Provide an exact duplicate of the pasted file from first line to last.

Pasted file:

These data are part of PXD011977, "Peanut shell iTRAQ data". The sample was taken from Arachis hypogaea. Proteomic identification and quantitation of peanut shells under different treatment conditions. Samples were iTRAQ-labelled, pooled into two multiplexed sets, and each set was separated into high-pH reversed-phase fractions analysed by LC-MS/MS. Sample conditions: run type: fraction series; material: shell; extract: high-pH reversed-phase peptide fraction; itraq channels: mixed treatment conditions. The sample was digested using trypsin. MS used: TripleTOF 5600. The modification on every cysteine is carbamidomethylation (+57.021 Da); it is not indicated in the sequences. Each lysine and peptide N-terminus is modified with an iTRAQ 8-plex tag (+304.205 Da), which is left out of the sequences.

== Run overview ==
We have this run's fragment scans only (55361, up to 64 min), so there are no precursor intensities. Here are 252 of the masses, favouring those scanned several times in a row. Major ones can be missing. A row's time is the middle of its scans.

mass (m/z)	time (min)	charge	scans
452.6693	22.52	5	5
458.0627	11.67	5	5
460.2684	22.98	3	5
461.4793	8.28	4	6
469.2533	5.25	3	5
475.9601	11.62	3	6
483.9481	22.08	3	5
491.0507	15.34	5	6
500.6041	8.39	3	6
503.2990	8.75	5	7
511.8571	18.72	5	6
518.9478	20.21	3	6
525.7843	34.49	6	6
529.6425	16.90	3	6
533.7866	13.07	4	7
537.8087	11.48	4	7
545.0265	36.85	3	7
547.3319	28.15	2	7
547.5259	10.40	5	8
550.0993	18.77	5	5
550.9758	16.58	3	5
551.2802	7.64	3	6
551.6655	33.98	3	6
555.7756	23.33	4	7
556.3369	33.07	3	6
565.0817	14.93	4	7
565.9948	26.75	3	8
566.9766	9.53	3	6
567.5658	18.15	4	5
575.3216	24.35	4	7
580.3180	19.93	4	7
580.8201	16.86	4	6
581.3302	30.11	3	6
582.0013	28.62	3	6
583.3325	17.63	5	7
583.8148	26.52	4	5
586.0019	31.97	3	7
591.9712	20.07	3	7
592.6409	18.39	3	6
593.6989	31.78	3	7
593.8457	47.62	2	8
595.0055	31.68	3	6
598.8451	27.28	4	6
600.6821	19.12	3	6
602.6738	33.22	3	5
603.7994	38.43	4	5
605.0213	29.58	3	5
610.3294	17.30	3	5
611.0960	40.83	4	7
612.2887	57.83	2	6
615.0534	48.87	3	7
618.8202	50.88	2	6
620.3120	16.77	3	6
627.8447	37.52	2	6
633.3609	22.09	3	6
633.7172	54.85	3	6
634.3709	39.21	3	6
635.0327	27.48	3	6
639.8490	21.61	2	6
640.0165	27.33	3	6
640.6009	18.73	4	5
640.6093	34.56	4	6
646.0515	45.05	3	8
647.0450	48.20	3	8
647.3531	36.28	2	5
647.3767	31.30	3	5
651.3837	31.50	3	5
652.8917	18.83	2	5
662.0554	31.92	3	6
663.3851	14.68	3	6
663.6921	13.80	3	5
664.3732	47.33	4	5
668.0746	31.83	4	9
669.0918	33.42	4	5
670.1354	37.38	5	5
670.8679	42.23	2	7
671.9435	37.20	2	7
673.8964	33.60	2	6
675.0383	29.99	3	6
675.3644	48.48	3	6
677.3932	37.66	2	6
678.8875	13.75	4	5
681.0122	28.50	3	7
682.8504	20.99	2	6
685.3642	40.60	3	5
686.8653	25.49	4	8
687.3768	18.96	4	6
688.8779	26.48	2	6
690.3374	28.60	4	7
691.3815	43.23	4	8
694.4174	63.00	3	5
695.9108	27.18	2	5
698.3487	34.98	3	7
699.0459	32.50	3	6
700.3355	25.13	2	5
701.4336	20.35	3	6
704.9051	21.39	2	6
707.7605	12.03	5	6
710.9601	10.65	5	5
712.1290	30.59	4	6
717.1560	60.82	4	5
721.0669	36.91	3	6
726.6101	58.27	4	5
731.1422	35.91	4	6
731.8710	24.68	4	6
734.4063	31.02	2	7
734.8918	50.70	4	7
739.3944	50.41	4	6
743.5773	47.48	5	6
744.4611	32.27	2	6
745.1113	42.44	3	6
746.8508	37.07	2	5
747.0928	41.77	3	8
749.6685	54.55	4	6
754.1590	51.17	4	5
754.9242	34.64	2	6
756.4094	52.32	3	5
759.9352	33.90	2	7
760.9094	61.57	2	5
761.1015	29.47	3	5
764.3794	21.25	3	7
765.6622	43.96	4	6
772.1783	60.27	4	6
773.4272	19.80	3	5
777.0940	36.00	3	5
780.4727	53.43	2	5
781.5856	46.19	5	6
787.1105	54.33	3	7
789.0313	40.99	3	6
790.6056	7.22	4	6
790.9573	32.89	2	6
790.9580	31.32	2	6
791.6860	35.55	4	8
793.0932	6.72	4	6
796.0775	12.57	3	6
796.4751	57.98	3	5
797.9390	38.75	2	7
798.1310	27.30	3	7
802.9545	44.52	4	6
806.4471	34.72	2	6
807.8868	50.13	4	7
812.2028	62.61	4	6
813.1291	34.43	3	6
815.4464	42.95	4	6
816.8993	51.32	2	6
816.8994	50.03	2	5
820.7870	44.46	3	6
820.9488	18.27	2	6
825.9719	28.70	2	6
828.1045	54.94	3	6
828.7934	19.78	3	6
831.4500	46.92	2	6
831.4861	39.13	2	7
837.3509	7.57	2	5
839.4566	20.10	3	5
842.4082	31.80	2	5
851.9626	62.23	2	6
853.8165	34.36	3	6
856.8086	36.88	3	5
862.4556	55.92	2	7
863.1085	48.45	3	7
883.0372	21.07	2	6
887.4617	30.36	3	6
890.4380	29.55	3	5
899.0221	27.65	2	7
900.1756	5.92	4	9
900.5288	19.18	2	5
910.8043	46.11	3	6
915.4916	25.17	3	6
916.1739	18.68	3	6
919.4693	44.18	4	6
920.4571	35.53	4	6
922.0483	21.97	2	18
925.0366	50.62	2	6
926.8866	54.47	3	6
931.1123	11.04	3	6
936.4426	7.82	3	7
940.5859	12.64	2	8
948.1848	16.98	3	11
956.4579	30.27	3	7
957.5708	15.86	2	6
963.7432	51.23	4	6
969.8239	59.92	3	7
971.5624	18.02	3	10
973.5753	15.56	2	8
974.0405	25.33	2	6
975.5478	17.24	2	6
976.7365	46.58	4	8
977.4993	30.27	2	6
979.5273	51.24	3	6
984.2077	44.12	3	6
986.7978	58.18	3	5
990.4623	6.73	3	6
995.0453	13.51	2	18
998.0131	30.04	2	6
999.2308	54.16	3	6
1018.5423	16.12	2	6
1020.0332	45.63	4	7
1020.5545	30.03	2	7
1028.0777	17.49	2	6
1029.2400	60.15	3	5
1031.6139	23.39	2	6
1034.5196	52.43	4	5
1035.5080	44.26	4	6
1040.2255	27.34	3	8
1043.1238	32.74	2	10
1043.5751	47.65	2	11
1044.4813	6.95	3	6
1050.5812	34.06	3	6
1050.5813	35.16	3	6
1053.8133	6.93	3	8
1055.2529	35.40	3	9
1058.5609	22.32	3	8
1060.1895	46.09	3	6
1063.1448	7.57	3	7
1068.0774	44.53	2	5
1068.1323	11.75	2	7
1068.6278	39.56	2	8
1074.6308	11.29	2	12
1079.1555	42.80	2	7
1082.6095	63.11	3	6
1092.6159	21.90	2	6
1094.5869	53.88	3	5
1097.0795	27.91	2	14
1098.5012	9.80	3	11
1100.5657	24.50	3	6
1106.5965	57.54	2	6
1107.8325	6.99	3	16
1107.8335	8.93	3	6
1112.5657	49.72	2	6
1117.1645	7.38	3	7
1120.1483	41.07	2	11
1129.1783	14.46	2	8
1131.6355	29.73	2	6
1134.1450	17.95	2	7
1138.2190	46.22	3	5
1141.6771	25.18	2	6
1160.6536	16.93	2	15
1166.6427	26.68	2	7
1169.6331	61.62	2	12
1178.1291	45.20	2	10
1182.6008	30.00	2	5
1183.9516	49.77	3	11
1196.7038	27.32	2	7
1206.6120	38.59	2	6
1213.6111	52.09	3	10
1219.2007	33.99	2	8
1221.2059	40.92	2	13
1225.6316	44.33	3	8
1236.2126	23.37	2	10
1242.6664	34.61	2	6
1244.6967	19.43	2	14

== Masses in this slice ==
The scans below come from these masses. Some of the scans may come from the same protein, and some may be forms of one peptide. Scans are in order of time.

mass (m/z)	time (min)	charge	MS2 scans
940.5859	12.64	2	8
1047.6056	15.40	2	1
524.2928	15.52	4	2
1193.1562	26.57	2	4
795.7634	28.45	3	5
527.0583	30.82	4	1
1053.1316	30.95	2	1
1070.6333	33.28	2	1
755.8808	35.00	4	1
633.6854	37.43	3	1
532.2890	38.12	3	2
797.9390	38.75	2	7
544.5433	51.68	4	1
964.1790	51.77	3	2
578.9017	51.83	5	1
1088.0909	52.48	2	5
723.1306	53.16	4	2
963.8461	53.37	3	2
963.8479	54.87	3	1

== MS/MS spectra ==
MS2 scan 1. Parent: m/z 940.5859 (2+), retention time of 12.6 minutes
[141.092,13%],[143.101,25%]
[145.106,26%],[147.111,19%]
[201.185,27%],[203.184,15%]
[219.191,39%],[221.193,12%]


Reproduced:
These data are part of PXD011977, "Peanut shell iTRAQ data". The sample was taken from Arachis hypogaea. Proteomic identification and quantitation of peanut shells under different treatment conditions. Samples were iTRAQ-labelled, pooled into two multiplexed sets, and each set was separated into high-pH reversed-phase fractions analysed by LC-MS/MS. Sample conditions: run type: fraction series; material: shell; extract: high-pH reversed-phase peptide fraction; itraq channels: mixed treatment conditions. The sample was digested using trypsin. MS used: TripleTOF 5600. The modification on every cysteine is carbamidomethylation (+57.021 Da); it is not indicated in the sequences. Each lysine and peptide N-terminus is modified with an iTRAQ 8-plex tag (+304.205 Da), which is left out of the sequences.

== Run overview ==
We have this run's fragment scans only (55361, up to 64 min), so there are no precursor intensities. Here are 252 of the masses, favouring those scanned several times in a row. Major ones can be missing. A row's time is the middle of its scans.

mass (m/z)	time (min)	charge	scans
452.6693	22.52	5	5
458.0627	11.67	5	5
460.2684	22.98	3	5
461.4793	8.28	4	6
469.2533	5.25	3	5
475.9601	11.62	3	6
483.9481	22.08	3	5
491.0507	15.34	5	6
500.6041	8.39	3	6
503.2990	8.75	5	7
511.8571	18.72	5	6
518.9478	20.21	3	6
525.7843	34.49	6	6
529.6425	16.90	3	6
533.7866	13.07	4	7
537.8087	11.48	4	7
545.0265	36.85	3	7
547.3319	28.15	2	7
547.5259	10.40	5	8
550.0993	18.77	5	5
550.9758	16.58	3	5
551.2802	7.64	3	6
551.6655	33.98	3	6
555.7756	23.33	4	7
556.3369	33.07	3	6
565.0817	14.93	4	7
565.9948	26.75	3	8
566.9766	9.53	3	6
567.5658	18.15	4	5
575.3216	24.35	4	7
580.3180	19.93	4	7
580.8201	16.86	4	6
581.3302	30.11	3	6
582.0013	28.62	3	6
583.3325	17.63	5	7
583.8148	26.52	4	5
586.0019	31.97	3	7
591.9712	20.07	3	7
592.6409	18.39	3	6
593.6989	31.78	3	7
593.8457	47.62	2	8
595.0055	31.68	3	6
598.8451	27.28	4	6
600.6821	19.12	3	6
602.6738	33.22	3	5
603.7994	38.43	4	5
605.0213	29.58	3	5
610.3294	17.30	3	5
611.0960	40.83	4	7
612.2887	57.83	2	6
615.0534	48.87	3	7
618.8202	50.88	2	6
620.3120	16.77	3	6
627.8447	37.52	2	6
633.3609	22.09	3	6
633.7172	54.85	3	6
634.3709	39.21	3	6
635.0327	27.48	3	6
639.8490	21.61	2	6
640.0165	27.33	3	6
640.6009	18.73	4	5
640.6093	34.56	4	6
646.0515	45.05	3	8
647.0450	48.20	3	8
647.3531	36.28	2	5
647.3767	31.30	3	5
651.3837	31.50	3	5
652.8917	18.83	2	5
662.0554	31.92	3	6
663.3851	14.68	3	6
663.6921	13.80	3	5
664.3732	47.33	4	5
668.0746	31.83	4	9
669.0918	33.42	4	5
670.1354	37.38	5	5
670.8679	42.23	2	7
671.9435	37.20	2	7
673.8964	33.60	2	6
675.0383	29.99	3	6
675.3644	48.48	3	6
677.3932	37.66	2	6
678.8875	13.75	4	5
681.0122	28.50	3	7
682.8504	20.99	2	6
685.3642	40.60	3	5
686.8653	25.49	4	8
687.3768	18.96	4	6
688.8779	26.48	2	6
690.3374	28.60	4	7
691.3815	43.23	4	8
694.4174	63.00	3	5
695.9108	27.18	2	5
698.3487	34.98	3	7
699.0459	32.50	3	6
700.3355	25.13	2	5
701.4336	20.35	3	6
704.9051	21.39	2	6
707.7605	12.03	5	6
710.9601	10.65	5	5
712.1290	30.59	4	6
717.1560	60.82	4	5
721.0669	36.91	3	6
726.6101	58.27	4	5
731.1422	35.91	4	6
731.8710	24.68	4	6
734.4063	31.02	2	7
734.8918	50.70	4	7
739.3944	50.41	4	6
743.5773	47.48	5	6
744.4611	32.27	2	6
745.1113	42.44	3	6
746.8508	37.07	2	5
747.0928	41.77	3	8
749.6685	54.55	4	6
754.1590	51.17	4	5
754.9242	34.64	2	6
756.4094	52.32	3	5
759.9352	33.90	2	7
760.9094	61.57	2	5
761.1015	29.47	3	5
764.3794	21.25	3	7
765.6622	43.96	4	6
772.1783	60.27	4	6
773.4272	19.80	3	5
777.0940	36.00	3	5
780.4727	53.43	2	5
781.5856	46.19	5	6
787.1105	54.33	3	7
789.0313	40.99	3	6
790.6056	7.22	4	6
790.9573	32.89	2	6
790.9580	31.32	2	6
791.6860	35.55	4	8
793.0932	6.72	4	6
796.0775	12.57	3	6
796.4751	57.98	3	5
797.9390	38.75	2	7
798.1310	27.30	3	7
802.9545	44.52	4	6
806.4471	34.72	2	6
807.8868	50.13	4	7
812.2028	62.61	4	6
813.1291	34.43	3	6
815.4464	42.95	4	6
816.8993	51.32	2	6
816.8994	50.03	2	5
820.7870	44.46	3	6
820.9488	18.27	2	6
825.9719	28.70	2	6
828.1045	54.94	3	6
828.7934	19.78	3	6
831.4500	46.92	2	6
831.4861	39.13	2	7
837.3509	7.57	2	5
839.4566	20.10	3	5
842.4082	31.80	2	5
851.9626	62.23	2	6
853.8165	34.36	3	6
856.8086	36.88	3	5
862.4556	55.92	2	7
863.1085	48.45	3	7
883.0372	21.07	2	6
887.4617	30.36	3	6
890.4380	29.55	3	5
899.0221	27.65	2	7
900.1756	5.92	4	9
900.5288	19.18	2	5
910.8043	46.11	3	6
915.4916	25.17	3	6
916.1739	18.68	3	6
919.4693	44.18	4	6
920.4571	35.53	4	6
922.0483	21.97	2	18
925.0366	50.62	2	6
926.8866	54.47	3	6
931.1123	11.04	3	6
936.4426	7.82	3	7
940.5859	12.64	2	8
948.1848	16.98	3	11
956.4579	30.27	3	7
957.5708	15.86	2	6
963.7432	51.23	4	6
969.8239	59.92	3	7
971.5624	18.02	3	10
973.5753	15.56	2	8
974.0405	25.33	2	6
975.5478	17.24	2	6
976.7365	46.58	4	8
977.4993	30.27	2	6
979.5273	51.24	3	6
984.2077	44.12	3	6
986.7978	58.18	3	5
990.4623	6.73	3	6
995.0453	13.51	2	18
998.0131	30.04	2	6
999.2308	54.16	3	6
1018.5423	16.12	2	6
1020.0332	45.63	4	7
1020.5545	30.03	2	7
1028.0777	17.49	2	6
1029.2400	60.15	3	5
1031.6139	23.39	2	6
1034.5196	52.43	4	5
1035.5080	44.26	4	6
1040.2255	27.34	3	8
1043.1238	32.74	2	10
1043.5751	47.65	2	11
1044.4813	6.95	3	6
1050.5812	34.06	3	6
1050.5813	35.16	3	6
1053.8133	6.93	3	8
1055.2529	35.40	3	9
1058.5609	22.32	3	8
1060.1895	46.09	3	6
1063.1448	7.57	3	7
1068.0774	44.53	2	5
1068.1323	11.75	2	7
1068.6278	39.56	2	8
1074.6308	11.29	2	12
1079.1555	42.80	2	7
1082.6095	63.11	3	6
1092.6159	21.90	2	6
1094.5869	53.88	3	5
1097.0795	27.91	2	14
1098.5012	9.80	3	11
1100.5657	24.50	3	6
1106.5965	57.54	2	6
1107.8325	6.99	3	16
1107.8335	8.93	3	6
1112.5657	49.72	2	6
1117.1645	7.38	3	7
1120.1483	41.07	2	11
1129.1783	14.46	2	8
1131.6355	29.73	2	6
1134.1450	17.95	2	7
1138.2190	46.22	3	5
1141.6771	25.18	2	6
1160.6536	16.93	2	15
1166.6427	26.68	2	7
1169.6331	61.62	2	12
1178.1291	45.20	2	10
1182.6008	30.00	2	5
1183.9516	49.77	3	11
1196.7038	27.32	2	7
1206.6120	38.59	2	6
1213.6111	52.09	3	10
1219.2007	33.99	2	8
1221.2059	40.92	2	13
1225.6316	44.33	3	8
1236.2126	23.37	2	10
1242.6664	34.61	2	6
1244.6967	19.43	2	14

== Masses in this slice ==
The scans below come from these masses. Some of the scans may come from the same protein, and some may be forms of one peptide. Scans are in order of time.

mass (m/z)	time (min)	charge	MS2 scans
940.5859	12.64	2	8
1047.6056	15.40	2	1
524.2928	15.52	4	2
1193.1562	26.57	2	4
795.7634	28.45	3	5
527.0583	30.82	4	1
1053.1316	30.95	2	1
1070.6333	33.28	2	1
755.8808	35.00	4	1
633.6854	37.43	3	1
532.2890	38.12	3	2
797.9390	38.75	2	7
544.5433	51.68	4	1
964.1790	51.77	3	2
578.9017	51.83	5	1
1088.0909	52.48	2	5
723.1306	53.16	4	2
963.8461	53.37	3	2
963.8479	54.87	3	1

== MS/MS spectra ==
MS2 scan 1. Parent: m/z 940.5859 (2+), retention time of 12.6 minutes
[141.092,13%],[143.101,25%]
[145.106,26%],[147.111,19%]
[201.185,27%],[203.184,15%]
[219.191,39%],[221.193,12%]